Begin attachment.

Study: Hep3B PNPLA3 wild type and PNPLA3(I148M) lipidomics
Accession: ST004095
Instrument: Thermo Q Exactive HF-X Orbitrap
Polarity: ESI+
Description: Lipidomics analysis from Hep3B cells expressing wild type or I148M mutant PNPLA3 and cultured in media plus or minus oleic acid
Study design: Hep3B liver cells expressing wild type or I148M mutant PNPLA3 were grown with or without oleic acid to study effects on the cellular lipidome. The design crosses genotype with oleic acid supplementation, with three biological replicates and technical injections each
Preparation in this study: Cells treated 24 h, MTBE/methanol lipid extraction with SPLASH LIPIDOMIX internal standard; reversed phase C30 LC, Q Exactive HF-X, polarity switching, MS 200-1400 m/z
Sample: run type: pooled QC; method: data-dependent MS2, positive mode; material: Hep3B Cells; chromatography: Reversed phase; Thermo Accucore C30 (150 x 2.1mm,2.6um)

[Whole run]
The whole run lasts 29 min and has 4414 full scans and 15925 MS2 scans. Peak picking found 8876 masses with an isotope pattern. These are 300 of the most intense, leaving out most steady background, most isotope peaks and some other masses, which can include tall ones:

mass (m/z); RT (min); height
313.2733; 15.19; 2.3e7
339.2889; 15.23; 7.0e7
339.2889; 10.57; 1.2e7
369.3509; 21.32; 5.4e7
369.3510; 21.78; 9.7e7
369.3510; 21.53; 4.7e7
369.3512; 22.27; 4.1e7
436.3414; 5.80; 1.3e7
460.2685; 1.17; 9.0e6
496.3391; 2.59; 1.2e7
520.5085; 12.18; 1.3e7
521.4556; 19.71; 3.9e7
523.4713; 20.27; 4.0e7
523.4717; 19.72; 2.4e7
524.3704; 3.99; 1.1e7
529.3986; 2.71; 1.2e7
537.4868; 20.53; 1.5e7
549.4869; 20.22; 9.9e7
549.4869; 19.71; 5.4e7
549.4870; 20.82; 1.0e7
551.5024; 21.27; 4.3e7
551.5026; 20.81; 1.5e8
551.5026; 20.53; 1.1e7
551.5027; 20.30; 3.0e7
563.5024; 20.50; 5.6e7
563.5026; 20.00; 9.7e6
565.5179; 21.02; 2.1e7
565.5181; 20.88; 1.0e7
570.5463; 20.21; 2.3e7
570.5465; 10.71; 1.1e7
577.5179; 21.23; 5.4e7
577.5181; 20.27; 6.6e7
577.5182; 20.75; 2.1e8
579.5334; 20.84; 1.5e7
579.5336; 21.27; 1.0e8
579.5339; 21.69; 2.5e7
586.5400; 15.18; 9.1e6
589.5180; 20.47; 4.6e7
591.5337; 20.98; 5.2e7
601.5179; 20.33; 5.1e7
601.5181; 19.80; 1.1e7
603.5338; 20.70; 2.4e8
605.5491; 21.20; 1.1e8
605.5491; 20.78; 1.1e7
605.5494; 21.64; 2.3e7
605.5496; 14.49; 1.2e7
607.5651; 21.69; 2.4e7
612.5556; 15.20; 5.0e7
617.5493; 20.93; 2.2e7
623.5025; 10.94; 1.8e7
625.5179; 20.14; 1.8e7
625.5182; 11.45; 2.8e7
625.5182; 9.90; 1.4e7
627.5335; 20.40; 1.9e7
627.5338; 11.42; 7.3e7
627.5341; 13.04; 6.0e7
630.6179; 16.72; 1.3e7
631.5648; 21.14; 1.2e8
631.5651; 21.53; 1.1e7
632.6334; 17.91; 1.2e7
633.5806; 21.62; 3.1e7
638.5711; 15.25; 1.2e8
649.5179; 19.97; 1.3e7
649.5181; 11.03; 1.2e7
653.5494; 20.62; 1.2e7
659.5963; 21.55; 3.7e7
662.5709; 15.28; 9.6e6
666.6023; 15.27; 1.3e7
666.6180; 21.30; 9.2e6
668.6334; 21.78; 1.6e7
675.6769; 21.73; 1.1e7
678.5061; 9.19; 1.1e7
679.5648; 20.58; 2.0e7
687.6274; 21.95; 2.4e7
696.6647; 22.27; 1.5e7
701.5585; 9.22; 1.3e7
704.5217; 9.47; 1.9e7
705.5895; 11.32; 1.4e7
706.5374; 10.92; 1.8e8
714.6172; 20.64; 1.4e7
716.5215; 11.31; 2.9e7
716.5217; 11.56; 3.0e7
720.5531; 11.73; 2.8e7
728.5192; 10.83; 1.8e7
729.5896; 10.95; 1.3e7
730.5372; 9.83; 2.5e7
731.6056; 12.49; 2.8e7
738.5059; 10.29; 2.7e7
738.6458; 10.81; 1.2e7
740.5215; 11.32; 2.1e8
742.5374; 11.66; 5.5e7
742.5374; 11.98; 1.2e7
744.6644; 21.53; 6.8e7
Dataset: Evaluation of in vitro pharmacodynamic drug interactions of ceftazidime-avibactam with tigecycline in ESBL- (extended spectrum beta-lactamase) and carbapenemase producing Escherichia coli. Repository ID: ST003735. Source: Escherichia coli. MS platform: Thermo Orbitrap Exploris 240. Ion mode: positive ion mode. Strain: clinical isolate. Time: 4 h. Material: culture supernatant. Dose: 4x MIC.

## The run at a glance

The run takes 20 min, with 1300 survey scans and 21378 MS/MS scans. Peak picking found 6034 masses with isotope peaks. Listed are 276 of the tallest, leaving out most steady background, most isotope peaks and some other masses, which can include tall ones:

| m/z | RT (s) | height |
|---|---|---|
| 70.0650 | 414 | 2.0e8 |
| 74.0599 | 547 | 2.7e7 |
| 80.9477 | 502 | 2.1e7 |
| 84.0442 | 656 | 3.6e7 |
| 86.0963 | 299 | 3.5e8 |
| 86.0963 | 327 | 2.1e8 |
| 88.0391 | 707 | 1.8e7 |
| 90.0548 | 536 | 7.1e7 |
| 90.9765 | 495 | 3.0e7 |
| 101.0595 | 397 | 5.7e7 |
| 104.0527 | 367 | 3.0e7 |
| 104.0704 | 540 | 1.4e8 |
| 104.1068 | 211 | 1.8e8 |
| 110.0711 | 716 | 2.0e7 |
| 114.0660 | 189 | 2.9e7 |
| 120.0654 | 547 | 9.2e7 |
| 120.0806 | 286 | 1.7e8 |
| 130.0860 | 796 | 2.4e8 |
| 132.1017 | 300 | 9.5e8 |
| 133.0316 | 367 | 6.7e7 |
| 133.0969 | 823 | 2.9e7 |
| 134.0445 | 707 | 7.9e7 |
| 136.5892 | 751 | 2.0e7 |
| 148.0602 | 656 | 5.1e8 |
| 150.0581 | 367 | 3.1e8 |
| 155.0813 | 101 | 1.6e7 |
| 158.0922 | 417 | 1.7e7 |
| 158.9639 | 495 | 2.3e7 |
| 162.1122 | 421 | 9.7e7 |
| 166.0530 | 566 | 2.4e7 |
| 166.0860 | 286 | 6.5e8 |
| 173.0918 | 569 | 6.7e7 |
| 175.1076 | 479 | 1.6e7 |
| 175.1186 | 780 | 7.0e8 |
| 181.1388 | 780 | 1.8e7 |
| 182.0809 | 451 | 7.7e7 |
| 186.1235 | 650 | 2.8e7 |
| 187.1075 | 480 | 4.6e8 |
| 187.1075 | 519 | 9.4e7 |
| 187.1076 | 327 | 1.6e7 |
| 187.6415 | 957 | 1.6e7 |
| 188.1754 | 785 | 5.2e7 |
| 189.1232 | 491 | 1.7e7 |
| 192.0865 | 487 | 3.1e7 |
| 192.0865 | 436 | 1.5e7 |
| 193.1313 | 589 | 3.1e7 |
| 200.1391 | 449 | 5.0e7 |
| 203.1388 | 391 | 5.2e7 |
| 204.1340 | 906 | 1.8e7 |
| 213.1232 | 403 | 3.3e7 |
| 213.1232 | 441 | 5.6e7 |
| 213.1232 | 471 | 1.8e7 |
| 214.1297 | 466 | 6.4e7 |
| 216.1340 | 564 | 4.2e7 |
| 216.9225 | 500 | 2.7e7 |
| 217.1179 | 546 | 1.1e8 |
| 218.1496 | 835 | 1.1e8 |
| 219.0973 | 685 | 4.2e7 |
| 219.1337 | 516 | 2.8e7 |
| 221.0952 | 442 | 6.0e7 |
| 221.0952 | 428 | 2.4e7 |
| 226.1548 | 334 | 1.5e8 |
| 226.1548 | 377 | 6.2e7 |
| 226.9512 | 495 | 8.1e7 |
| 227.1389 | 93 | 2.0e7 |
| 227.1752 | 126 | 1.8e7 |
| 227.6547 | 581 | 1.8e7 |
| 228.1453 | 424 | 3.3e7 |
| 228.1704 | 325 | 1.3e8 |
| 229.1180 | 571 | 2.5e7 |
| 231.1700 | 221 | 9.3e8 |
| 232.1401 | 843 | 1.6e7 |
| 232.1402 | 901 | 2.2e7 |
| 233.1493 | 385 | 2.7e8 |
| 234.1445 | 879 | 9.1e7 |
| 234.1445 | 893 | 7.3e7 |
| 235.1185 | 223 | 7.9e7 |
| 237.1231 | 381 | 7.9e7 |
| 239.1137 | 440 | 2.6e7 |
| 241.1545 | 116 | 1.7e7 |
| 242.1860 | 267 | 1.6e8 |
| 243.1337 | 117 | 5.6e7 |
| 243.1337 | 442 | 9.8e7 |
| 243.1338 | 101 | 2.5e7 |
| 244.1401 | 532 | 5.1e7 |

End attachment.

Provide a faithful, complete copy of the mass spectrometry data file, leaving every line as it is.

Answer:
Study: Hep3B PNPLA3 wild type and PNPLA3(I148M) lipidomics
Accession: ST004095
Instrument: Thermo Q Exactive HF-X Orbitrap
Polarity: ESI+
Description: Lipidomics analysis from Hep3B cells expressing wild type or I148M mutant PNPLA3 and cultured in media plus or minus oleic acid
Study design: Hep3B liver cells expressing wild type or I148M mutant PNPLA3 were grown with or without oleic acid to study effects on the cellular lipidome. The design crosses genotype with oleic acid supplementation, with three biological replicates and technical injections each
Preparation in this study: Cells treated 24 h, MTBE/methanol lipid extraction with SPLASH LIPIDOMIX internal standard; reversed phase C30 LC, Q Exactive HF-X, polarity switching, MS 200-1400 m/z
Sample: run type: pooled QC; method: data-dependent MS2, positive mode; material: Hep3B Cells; chromatography: Reversed phase; Thermo Accucore C30 (150 x 2.1mm,2.6um)

[Whole run]
The whole run lasts 29 min and has 4414 full scans and 15925 MS2 scans. Peak picking found 8876 masses with an isotope pattern. These are 300 of the most intense, leaving out most steady background, most isotope peaks and some other masses, which can include tall ones:

mass (m/z); RT (min); height
313.2733; 15.19; 2.3e7
339.2889; 15.23; 7.0e7
339.2889; 10.57; 1.2e7
369.3509; 21.32; 5.4e7
369.3510; 21.78; 9.7e7
369.3510; 21.53; 4.7e7
369.3512; 22.27; 4.1e7
436.3414; 5.80; 1.3e7
460.2685; 1.17; 9.0e6
496.3391; 2.59; 1.2e7
520.5085; 12.18; 1.3e7
521.4556; 19.71; 3.9e7
523.4713; 20.27; 4.0e7
523.4717; 19.72; 2.4e7
524.3704; 3.99; 1.1e7
529.3986; 2.71; 1.2e7
537.4868; 20.53; 1.5e7
549.4869; 20.22; 9.9e7
549.4869; 19.71; 5.4e7
549.4870; 20.82; 1.0e7
551.5024; 21.27; 4.3e7
551.5026; 20.81; 1.5e8
551.5026; 20.53; 1.1e7
551.5027; 20.30; 3.0e7
563.5024; 20.50; 5.6e7
563.5026; 20.00; 9.7e6
565.5179; 21.02; 2.1e7
565.5181; 20.88; 1.0e7
570.5463; 20.21; 2.3e7
570.5465; 10.71; 1.1e7
577.5179; 21.23; 5.4e7
577.5181; 20.27; 6.6e7
577.5182; 20.75; 2.1e8
579.5334; 20.84; 1.5e7
579.5336; 21.27; 1.0e8
579.5339; 21.69; 2.5e7
586.5400; 15.18; 9.1e6
589.5180; 20.47; 4.6e7
591.5337; 20.98; 5.2e7
601.5179; 20.33; 5.1e7
601.5181; 19.80; 1.1e7
603.5338; 20.70; 2.4e8
605.5491; 21.20; 1.1e8
605.5491; 20.78; 1.1e7
605.5494; 21.64; 2.3e7
605.5496; 14.49; 1.2e7
607.5651; 21.69; 2.4e7
612.5556; 15.20; 5.0e7
617.5493; 20.93; 2.2e7
623.5025; 10.94; 1.8e7
625.5179; 20.14; 1.8e7
625.5182; 11.45; 2.8e7
625.5182; 9.90; 1.4e7
627.5335; 20.40; 1.9e7
627.5338; 11.42; 7.3e7
627.5341; 13.04; 6.0e7
630.6179; 16.72; 1.3e7
631.5648; 21.14; 1.2e8
631.5651; 21.53; 1.1e7
632.6334; 17.91; 1.2e7
633.5806; 21.62; 3.1e7
638.5711; 15.25; 1.2e8
649.5179; 19.97; 1.3e7
649.5181; 11.03; 1.2e7
653.5494; 20.62; 1.2e7
659.5963; 21.55; 3.7e7
662.5709; 15.28; 9.6e6
666.6023; 15.27; 1.3e7
666.6180; 21.30; 9.2e6
668.6334; 21.78; 1.6e7
675.6769; 21.73; 1.1e7
678.5061; 9.19; 1.1e7
679.5648; 20.58; 2.0e7
687.6274; 21.95; 2.4e7
696.6647; 22.27; 1.5e7
701.5585; 9.22; 1.3e7
704.5217; 9.47; 1.9e7
705.5895; 11.32; 1.4e7
706.5374; 10.92; 1.8e8
714.6172; 20.64; 1.4e7
716.5215; 11.31; 2.9e7
716.5217; 11.56; 3.0e7
720.5531; 11.73; 2.8e7
728.5192; 10.83; 1.8e7
729.5896; 10.95; 1.3e7
730.5372; 9.83; 2.5e7
731.6056; 12.49; 2.8e7
738.5059; 10.29; 2.7e7
738.6458; 10.81; 1.2e7
740.5215; 11.32; 2.1e8
742.5374; 11.66; 5.5e7
742.5374; 11.98; 1.2e7
744.6644; 21.53; 6.8e7
Dataset: Evaluation of in vitro pharmacodynamic drug interactions of ceftazidime-avibactam with tigecycline in ESBL- (extended spectrum beta-lactamase) and carbapenemase producing Escherichia coli. Repository ID: ST003735. Source: Escherichia coli. MS platform: Thermo Orbitrap Exploris 240. Ion mode: positive ion mode. Strain: clinical isolate. Time: 4 h. Material: culture supernatant. Dose: 4x MIC.

## The run at a glance

The run takes 20 min, with 1300 survey scans and 21378 MS/MS scans. Peak picking found 6034 masses with isotope peaks. Listed are 276 of the tallest, leaving out most steady background, most isotope peaks and some other masses, which can include tall ones:

| m/z | RT (s) | height |
|---|---|---|
| 70.0650 | 414 | 2.0e8 |
| 74.0599 | 547 | 2.7e7 |
| 80.9477 | 502 | 2.1e7 |
| 84.0442 | 656 | 3.6e7 |
| 86.0963 | 299 | 3.5e8 |
| 86.0963 | 327 | 2.1e8 |
| 88.0391 | 707 | 1.8e7 |
| 90.0548 | 536 | 7.1e7 |
| 90.9765 | 495 | 3.0e7 |
| 101.0595 | 397 | 5.7e7 |
| 104.0527 | 367 | 3.0e7 |
| 104.0704 | 540 | 1.4e8 |
| 104.1068 | 211 | 1.8e8 |
| 110.0711 | 716 | 2.0e7 |
| 114.0660 | 189 | 2.9e7 |
| 120.0654 | 547 | 9.2e7 |
| 120.0806 | 286 | 1.7e8 |
| 130.0860 | 796 | 2.4e8 |
| 132.1017 | 300 | 9.5e8 |
| 133.0316 | 367 | 6.7e7 |
| 133.0969 | 823 | 2.9e7 |
| 134.0445 | 707 | 7.9e7 |
| 136.5892 | 751 | 2.0e7 |
| 148.0602 | 656 | 5.1e8 |
| 150.0581 | 367 | 3.1e8 |
| 155.0813 | 101 | 1.6e7 |
| 158.0922 | 417 | 1.7e7 |
| 158.9639 | 495 | 2.3e7 |
| 162.1122 | 421 | 9.7e7 |
| 166.0530 | 566 | 2.4e7 |
| 166.0860 | 286 | 6.5e8 |
| 173.0918 | 569 | 6.7e7 |
| 175.1076 | 479 | 1.6e7 |
| 175.1186 | 780 | 7.0e8 |
| 181.1388 | 780 | 1.8e7 |
| 182.0809 | 451 | 7.7e7 |
| 186.1235 | 650 | 2.8e7 |
| 187.1075 | 480 | 4.6e8 |
| 187.1075 | 519 | 9.4e7 |
| 187.1076 | 327 | 1.6e7 |
| 187.6415 | 957 | 1.6e7 |
| 188.1754 | 785 | 5.2e7 |
| 189.1232 | 491 | 1.7e7 |
| 192.0865 | 487 | 3.1e7 |
| 192.0865 | 436 | 1.5e7 |
| 193.1313 | 589 | 3.1e7 |
| 200.1391 | 449 | 5.0e7 |
| 203.1388 | 391 | 5.2e7 |
| 204.1340 | 906 | 1.8e7 |
| 213.1232 | 403 | 3.3e7 |
| 213.1232 | 441 | 5.6e7 |
| 213.1232 | 471 | 1.8e7 |
| 214.1297 | 466 | 6.4e7 |
| 216.1340 | 564 | 4.2e7 |
| 216.9225 | 500 | 2.7e7 |
| 217.1179 | 546 | 1.1e8 |
| 218.1496 | 835 | 1.1e8 |
| 219.0973 | 685 | 4.2e7 |
| 219.1337 | 516 | 2.8e7 |
| 221.0952 | 442 | 6.0e7 |
| 221.0952 | 428 | 2.4e7 |
| 226.1548 | 334 | 1.5e8 |
| 226.1548 | 377 | 6.2e7 |
| 226.9512 | 495 | 8.1e7 |
| 227.1389 | 93 | 2.0e7 |
| 227.1752 | 126 | 1.8e7 |
| 227.6547 | 581 | 1.8e7 |
| 228.1453 | 424 | 3.3e7 |
| 228.1704 | 325 | 1.3e8 |
| 229.1180 | 571 | 2.5e7 |
| 231.1700 | 221 | 9.3e8 |
| 232.1401 | 843 | 1.6e7 |
| 232.1402 | 901 | 2.2e7 |
| 233.1493 | 385 | 2.7e8 |
| 234.1445 | 879 | 9.1e7 |
| 234.1445 | 893 | 7.3e7 |
| 235.1185 | 223 | 7.9e7 |
| 237.1231 | 381 | 7.9e7 |
| 239.1137 | 440 | 2.6e7 |
| 241.1545 | 116 | 1.7e7 |
| 242.1860 | 267 | 1.6e8 |
| 243.1337 | 117 | 5.6e7 |
| 243.1337 | 442 | 9.8e7 |
| 243.1338 | 101 | 2.5e7 |
| 244.1401 | 532 | 5.1e7 |